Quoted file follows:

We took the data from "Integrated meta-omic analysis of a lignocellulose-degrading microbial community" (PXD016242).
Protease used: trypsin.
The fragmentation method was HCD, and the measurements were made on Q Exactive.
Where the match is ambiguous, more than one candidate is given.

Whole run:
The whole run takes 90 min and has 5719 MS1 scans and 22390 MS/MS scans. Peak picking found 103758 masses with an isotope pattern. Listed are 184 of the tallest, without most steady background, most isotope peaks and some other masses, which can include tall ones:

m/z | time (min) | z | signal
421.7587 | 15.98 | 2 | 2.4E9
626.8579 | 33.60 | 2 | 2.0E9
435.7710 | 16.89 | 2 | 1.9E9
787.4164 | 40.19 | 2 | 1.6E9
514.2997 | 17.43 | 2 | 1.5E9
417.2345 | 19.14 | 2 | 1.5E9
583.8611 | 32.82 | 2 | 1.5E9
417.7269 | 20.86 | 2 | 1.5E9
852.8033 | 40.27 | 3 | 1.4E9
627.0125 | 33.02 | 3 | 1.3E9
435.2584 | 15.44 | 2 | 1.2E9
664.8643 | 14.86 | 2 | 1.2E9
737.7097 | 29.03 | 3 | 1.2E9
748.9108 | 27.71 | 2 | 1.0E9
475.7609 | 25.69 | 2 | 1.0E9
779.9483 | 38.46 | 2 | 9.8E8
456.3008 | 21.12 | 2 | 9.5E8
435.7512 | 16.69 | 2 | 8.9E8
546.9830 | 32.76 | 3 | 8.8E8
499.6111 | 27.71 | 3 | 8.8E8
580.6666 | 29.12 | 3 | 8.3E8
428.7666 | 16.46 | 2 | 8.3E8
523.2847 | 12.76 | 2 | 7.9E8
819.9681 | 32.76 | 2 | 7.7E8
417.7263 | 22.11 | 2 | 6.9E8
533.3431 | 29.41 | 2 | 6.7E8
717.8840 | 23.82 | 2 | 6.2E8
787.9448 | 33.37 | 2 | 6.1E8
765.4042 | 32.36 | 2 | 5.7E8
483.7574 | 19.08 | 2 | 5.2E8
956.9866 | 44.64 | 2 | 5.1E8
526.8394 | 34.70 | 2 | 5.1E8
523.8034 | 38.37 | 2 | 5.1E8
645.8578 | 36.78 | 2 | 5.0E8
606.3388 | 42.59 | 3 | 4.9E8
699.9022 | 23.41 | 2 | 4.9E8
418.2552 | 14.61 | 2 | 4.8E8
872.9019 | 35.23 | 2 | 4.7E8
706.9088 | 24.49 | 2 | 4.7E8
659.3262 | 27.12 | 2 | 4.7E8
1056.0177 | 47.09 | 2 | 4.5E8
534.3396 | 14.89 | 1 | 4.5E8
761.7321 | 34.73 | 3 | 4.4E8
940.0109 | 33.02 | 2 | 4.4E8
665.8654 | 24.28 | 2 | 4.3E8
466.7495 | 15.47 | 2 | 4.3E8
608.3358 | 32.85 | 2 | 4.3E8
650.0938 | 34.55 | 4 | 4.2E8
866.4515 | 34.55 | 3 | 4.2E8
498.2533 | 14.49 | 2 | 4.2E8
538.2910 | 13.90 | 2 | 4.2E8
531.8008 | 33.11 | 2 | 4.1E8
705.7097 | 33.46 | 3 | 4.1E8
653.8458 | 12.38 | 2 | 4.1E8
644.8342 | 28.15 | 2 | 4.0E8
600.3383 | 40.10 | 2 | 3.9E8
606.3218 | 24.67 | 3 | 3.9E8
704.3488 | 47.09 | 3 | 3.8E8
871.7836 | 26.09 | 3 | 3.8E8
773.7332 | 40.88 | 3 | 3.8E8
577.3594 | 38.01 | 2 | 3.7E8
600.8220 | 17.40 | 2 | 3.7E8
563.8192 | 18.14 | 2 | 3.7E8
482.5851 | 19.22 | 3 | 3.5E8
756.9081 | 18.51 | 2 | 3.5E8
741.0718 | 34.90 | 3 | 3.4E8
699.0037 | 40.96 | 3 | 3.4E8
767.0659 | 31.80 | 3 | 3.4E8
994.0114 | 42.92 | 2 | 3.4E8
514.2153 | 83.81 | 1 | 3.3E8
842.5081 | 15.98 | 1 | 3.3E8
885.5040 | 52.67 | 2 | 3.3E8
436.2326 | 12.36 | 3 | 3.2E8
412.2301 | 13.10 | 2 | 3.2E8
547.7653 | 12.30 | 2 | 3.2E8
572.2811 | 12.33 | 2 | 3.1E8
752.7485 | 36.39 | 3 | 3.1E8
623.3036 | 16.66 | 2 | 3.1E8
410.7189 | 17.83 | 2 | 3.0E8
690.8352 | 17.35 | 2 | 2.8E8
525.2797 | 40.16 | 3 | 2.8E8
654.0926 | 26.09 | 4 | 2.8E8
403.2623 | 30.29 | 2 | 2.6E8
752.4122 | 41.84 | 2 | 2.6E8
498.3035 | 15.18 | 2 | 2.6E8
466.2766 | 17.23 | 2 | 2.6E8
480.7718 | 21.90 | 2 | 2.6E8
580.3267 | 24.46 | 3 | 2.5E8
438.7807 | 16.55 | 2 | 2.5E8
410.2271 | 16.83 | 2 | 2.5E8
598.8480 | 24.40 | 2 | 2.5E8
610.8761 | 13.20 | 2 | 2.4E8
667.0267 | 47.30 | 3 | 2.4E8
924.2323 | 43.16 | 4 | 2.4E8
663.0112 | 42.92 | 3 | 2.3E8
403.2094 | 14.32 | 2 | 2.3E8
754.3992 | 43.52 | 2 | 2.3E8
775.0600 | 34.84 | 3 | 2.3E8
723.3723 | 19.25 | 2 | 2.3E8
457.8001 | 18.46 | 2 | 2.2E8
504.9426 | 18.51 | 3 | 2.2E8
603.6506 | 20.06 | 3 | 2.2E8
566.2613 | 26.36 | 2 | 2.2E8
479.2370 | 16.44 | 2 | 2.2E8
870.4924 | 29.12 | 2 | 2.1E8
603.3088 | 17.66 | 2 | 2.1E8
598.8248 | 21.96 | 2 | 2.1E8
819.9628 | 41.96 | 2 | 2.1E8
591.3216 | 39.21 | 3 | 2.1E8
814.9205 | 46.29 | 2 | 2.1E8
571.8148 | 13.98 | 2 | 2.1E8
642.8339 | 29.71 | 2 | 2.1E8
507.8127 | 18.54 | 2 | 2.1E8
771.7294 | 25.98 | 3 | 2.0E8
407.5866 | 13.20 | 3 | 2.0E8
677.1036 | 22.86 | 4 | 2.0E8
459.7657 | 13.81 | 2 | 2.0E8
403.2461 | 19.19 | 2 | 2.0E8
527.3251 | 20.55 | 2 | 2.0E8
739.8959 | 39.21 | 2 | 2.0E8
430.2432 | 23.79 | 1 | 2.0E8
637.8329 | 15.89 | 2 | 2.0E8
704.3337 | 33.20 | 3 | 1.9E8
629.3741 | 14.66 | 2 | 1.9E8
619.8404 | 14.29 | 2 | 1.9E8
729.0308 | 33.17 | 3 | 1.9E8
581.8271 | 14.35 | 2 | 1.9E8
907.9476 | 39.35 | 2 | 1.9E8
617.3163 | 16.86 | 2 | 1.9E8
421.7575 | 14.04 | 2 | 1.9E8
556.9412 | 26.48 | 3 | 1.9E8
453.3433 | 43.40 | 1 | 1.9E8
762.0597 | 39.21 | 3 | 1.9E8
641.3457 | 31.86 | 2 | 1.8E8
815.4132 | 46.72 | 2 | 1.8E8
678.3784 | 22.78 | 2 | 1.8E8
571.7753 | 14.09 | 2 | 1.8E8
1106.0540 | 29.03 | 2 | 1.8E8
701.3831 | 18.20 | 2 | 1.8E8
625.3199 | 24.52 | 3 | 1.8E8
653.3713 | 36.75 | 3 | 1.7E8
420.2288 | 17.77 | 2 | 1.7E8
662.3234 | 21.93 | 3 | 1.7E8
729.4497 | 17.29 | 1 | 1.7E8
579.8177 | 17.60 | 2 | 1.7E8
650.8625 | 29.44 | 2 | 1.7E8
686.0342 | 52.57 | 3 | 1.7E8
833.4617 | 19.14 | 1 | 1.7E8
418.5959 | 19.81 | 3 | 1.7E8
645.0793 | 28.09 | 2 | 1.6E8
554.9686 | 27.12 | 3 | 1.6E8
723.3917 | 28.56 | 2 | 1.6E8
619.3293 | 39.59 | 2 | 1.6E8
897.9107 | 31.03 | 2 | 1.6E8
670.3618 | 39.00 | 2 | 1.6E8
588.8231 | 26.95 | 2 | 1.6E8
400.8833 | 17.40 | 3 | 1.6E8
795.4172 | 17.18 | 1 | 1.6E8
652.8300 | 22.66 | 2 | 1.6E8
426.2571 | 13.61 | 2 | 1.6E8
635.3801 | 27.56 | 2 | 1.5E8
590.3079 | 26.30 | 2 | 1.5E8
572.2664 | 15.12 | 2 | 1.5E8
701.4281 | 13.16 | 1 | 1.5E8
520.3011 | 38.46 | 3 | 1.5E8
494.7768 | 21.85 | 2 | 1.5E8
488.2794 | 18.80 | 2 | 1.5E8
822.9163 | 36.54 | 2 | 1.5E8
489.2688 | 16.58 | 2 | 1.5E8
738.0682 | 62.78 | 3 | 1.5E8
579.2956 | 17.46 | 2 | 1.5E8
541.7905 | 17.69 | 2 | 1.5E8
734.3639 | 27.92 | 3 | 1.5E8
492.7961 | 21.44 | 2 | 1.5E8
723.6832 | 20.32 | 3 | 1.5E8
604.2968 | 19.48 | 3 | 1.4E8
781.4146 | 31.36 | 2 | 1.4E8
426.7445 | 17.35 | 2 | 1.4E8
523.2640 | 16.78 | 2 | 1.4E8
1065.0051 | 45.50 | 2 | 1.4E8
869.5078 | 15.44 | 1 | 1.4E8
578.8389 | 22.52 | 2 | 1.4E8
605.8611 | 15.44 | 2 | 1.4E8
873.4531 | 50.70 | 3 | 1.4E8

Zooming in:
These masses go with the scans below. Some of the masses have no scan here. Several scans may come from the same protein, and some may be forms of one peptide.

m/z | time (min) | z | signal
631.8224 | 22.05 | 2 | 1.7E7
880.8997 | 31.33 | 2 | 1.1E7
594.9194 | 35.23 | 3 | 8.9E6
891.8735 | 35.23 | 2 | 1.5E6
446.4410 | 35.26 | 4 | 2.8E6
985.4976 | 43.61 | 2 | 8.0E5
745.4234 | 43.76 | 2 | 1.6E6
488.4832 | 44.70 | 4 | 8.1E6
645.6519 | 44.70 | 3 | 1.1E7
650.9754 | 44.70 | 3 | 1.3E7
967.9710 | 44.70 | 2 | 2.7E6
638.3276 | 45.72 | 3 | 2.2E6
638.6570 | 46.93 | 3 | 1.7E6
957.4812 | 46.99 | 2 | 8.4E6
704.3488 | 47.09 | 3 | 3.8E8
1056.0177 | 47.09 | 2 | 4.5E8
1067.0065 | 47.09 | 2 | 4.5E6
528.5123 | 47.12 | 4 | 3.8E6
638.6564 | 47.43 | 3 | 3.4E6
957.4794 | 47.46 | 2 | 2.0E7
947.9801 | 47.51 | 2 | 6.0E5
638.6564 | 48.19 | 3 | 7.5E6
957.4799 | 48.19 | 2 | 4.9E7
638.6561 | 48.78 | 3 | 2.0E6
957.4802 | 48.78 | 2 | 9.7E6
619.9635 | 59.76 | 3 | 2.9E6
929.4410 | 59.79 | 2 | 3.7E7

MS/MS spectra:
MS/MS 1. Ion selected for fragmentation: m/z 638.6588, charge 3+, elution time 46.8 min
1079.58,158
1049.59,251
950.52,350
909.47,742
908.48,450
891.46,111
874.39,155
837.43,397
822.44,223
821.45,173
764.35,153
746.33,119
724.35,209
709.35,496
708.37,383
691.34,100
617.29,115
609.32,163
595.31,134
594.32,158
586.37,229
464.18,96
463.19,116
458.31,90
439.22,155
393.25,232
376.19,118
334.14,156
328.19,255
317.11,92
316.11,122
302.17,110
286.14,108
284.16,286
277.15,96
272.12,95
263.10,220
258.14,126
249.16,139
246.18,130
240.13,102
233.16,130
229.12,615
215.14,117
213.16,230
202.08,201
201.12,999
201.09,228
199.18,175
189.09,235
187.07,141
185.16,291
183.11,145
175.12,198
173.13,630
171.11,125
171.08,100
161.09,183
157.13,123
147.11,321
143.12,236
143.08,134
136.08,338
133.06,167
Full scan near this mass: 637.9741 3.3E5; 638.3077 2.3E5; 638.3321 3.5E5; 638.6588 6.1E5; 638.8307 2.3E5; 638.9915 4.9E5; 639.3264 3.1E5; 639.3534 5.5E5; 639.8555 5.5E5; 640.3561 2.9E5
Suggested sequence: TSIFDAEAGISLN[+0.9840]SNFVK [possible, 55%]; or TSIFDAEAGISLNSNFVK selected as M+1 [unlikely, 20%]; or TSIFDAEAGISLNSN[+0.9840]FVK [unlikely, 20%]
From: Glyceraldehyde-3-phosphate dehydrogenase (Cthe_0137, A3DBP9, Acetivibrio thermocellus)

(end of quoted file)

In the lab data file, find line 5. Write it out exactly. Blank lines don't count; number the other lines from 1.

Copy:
Whole run: